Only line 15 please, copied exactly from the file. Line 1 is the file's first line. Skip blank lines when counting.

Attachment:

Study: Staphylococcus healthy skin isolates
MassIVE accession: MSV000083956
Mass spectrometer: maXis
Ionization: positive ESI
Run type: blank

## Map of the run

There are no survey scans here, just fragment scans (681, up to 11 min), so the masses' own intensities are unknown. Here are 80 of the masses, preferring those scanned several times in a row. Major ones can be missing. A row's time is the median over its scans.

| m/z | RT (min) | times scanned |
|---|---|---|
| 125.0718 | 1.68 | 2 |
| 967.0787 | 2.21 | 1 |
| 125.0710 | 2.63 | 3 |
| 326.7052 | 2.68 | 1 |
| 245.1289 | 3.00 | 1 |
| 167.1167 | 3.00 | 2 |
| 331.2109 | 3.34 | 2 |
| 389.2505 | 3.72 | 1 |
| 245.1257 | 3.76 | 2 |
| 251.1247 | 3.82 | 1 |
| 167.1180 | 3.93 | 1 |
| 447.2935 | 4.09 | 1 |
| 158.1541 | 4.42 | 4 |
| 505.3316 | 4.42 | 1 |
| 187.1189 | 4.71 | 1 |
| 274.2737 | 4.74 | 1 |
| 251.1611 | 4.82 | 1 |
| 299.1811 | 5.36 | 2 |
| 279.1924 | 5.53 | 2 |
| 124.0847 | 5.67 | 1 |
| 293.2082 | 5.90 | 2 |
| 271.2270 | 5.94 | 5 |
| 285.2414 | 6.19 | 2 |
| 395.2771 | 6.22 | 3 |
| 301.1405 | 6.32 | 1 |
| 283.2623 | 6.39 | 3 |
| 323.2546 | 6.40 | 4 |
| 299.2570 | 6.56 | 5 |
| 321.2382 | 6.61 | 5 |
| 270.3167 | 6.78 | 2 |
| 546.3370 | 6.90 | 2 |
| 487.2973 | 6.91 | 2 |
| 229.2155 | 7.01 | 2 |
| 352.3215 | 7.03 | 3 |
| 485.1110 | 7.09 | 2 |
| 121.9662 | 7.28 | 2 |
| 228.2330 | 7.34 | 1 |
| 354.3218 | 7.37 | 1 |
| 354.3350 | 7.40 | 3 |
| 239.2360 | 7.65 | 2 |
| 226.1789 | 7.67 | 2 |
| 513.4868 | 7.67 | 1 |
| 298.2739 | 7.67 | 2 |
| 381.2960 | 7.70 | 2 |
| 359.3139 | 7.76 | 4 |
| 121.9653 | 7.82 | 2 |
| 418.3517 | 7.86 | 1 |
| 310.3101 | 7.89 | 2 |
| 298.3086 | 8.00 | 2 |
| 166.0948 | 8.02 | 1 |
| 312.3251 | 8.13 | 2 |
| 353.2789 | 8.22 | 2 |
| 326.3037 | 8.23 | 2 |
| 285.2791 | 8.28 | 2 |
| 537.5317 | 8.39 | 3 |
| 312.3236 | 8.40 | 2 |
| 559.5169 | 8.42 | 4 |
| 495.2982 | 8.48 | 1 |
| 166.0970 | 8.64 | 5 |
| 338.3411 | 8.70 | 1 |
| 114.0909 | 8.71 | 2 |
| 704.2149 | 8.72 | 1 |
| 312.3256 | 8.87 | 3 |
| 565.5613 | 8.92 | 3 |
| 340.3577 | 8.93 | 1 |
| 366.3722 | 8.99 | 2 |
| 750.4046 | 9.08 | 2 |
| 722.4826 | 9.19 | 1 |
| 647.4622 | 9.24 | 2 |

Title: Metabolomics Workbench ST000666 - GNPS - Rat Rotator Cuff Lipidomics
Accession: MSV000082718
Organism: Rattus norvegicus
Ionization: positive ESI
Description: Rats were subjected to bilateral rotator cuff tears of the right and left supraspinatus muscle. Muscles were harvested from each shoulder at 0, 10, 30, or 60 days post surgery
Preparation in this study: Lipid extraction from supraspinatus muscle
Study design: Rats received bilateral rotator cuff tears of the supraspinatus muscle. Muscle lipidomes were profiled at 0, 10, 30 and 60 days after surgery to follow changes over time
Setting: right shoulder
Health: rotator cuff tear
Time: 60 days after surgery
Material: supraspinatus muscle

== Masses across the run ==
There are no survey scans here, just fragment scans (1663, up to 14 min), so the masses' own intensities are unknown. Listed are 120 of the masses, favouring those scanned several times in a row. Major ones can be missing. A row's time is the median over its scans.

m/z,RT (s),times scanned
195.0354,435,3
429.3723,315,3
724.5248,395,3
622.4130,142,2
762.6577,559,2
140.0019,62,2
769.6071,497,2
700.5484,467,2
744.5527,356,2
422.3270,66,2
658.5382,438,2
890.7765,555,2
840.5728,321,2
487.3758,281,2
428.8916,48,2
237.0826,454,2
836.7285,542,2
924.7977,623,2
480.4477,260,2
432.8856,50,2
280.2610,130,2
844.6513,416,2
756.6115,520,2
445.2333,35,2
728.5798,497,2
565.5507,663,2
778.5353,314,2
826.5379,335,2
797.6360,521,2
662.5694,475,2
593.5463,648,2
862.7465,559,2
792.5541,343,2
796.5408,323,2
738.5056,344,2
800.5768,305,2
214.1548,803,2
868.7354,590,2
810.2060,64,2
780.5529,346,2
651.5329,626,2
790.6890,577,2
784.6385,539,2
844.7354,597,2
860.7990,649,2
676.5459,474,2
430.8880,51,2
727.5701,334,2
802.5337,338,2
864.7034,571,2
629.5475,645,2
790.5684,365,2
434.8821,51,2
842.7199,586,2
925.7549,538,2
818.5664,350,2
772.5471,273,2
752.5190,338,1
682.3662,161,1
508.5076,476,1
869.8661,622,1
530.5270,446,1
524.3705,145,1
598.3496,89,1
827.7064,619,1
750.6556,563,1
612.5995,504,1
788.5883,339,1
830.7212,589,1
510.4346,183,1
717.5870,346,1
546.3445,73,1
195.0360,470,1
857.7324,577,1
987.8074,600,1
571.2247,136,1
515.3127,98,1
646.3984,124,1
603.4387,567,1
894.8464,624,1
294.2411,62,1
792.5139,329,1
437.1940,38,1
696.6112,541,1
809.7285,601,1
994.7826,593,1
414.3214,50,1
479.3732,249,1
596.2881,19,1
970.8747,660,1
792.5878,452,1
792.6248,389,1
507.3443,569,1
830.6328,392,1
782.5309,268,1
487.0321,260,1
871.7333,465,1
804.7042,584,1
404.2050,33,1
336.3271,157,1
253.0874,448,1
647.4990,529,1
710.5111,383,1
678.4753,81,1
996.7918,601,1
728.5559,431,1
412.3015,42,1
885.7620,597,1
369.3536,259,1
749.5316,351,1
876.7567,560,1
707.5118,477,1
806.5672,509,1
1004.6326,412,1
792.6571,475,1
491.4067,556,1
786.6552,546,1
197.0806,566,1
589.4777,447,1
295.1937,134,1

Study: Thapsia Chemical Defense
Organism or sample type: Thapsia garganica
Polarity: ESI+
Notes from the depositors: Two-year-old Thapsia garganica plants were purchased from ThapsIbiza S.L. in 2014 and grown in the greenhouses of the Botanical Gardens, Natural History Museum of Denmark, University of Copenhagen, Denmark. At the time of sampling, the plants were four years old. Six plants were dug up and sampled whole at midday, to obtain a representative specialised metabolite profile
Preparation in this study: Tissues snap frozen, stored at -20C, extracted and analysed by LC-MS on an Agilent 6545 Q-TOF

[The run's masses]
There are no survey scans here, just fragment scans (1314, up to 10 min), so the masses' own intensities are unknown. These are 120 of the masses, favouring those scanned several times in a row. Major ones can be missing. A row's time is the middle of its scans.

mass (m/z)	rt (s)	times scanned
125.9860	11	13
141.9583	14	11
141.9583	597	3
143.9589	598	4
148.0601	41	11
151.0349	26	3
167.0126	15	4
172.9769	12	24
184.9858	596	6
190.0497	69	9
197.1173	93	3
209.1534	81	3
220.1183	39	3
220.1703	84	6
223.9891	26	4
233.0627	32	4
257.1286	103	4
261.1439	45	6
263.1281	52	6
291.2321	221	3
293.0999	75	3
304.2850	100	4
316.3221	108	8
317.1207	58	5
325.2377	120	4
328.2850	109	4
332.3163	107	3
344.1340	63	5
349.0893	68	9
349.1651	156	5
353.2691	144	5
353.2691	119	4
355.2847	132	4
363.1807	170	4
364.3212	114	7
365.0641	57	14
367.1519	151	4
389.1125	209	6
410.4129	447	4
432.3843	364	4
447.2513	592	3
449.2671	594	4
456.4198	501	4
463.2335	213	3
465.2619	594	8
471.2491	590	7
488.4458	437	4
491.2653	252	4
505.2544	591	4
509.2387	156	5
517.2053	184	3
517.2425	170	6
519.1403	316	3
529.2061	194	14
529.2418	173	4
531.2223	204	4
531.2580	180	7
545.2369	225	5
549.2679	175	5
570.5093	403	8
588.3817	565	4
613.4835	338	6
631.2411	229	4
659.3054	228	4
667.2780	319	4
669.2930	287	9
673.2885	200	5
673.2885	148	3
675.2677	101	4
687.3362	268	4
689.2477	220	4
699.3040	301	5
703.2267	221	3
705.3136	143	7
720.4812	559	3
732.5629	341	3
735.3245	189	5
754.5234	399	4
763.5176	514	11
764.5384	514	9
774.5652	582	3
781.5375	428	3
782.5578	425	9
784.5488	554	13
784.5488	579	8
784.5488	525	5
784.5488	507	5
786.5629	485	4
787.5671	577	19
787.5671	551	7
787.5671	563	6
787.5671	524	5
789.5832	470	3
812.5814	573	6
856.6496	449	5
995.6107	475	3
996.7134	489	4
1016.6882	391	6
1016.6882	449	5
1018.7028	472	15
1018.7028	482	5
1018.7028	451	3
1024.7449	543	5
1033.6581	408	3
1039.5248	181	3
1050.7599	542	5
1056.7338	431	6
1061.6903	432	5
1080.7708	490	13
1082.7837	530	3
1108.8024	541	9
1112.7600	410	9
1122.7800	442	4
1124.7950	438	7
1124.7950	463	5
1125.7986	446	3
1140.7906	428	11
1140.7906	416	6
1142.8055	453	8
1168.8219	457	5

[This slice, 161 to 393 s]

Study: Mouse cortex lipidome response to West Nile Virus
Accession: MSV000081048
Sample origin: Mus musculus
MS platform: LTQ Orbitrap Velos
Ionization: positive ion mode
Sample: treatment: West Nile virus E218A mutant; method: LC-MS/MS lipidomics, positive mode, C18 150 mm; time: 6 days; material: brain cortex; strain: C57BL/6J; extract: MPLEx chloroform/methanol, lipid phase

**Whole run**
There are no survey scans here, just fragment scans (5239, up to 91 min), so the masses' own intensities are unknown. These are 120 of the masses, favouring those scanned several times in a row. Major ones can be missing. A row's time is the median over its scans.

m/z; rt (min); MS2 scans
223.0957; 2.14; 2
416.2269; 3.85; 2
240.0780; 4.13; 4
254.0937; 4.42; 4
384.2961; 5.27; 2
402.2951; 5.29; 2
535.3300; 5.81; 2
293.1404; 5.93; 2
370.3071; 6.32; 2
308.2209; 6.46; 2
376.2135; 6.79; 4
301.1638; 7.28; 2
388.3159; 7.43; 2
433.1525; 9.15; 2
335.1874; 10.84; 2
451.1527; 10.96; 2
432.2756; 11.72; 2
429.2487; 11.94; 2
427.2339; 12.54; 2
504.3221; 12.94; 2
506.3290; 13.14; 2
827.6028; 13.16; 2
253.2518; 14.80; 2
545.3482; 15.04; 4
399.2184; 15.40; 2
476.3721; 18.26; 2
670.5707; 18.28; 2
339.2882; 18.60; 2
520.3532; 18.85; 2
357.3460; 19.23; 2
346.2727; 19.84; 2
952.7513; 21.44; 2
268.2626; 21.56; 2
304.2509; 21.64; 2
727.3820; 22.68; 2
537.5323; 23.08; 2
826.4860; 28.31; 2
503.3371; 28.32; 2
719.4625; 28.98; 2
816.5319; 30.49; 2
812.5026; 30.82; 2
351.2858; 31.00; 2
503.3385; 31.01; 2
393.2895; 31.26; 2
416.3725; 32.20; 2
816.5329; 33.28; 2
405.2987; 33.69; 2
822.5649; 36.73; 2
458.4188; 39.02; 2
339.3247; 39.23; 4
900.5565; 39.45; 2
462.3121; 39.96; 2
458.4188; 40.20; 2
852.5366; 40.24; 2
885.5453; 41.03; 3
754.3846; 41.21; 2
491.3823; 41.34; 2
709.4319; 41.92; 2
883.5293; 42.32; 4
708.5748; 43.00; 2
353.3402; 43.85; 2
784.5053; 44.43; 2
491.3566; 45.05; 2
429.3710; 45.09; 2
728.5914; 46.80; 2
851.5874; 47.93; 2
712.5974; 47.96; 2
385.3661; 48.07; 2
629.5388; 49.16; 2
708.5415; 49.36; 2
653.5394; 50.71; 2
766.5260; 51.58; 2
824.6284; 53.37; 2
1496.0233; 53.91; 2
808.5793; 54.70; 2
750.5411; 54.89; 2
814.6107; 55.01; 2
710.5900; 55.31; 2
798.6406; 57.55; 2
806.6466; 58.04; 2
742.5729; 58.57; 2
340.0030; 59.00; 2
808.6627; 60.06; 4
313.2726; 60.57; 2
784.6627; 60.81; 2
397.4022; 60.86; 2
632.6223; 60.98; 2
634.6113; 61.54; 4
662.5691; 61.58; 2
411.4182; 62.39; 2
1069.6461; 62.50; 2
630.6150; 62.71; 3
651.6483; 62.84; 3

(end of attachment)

| 167.1167 | 3.00 | 2 |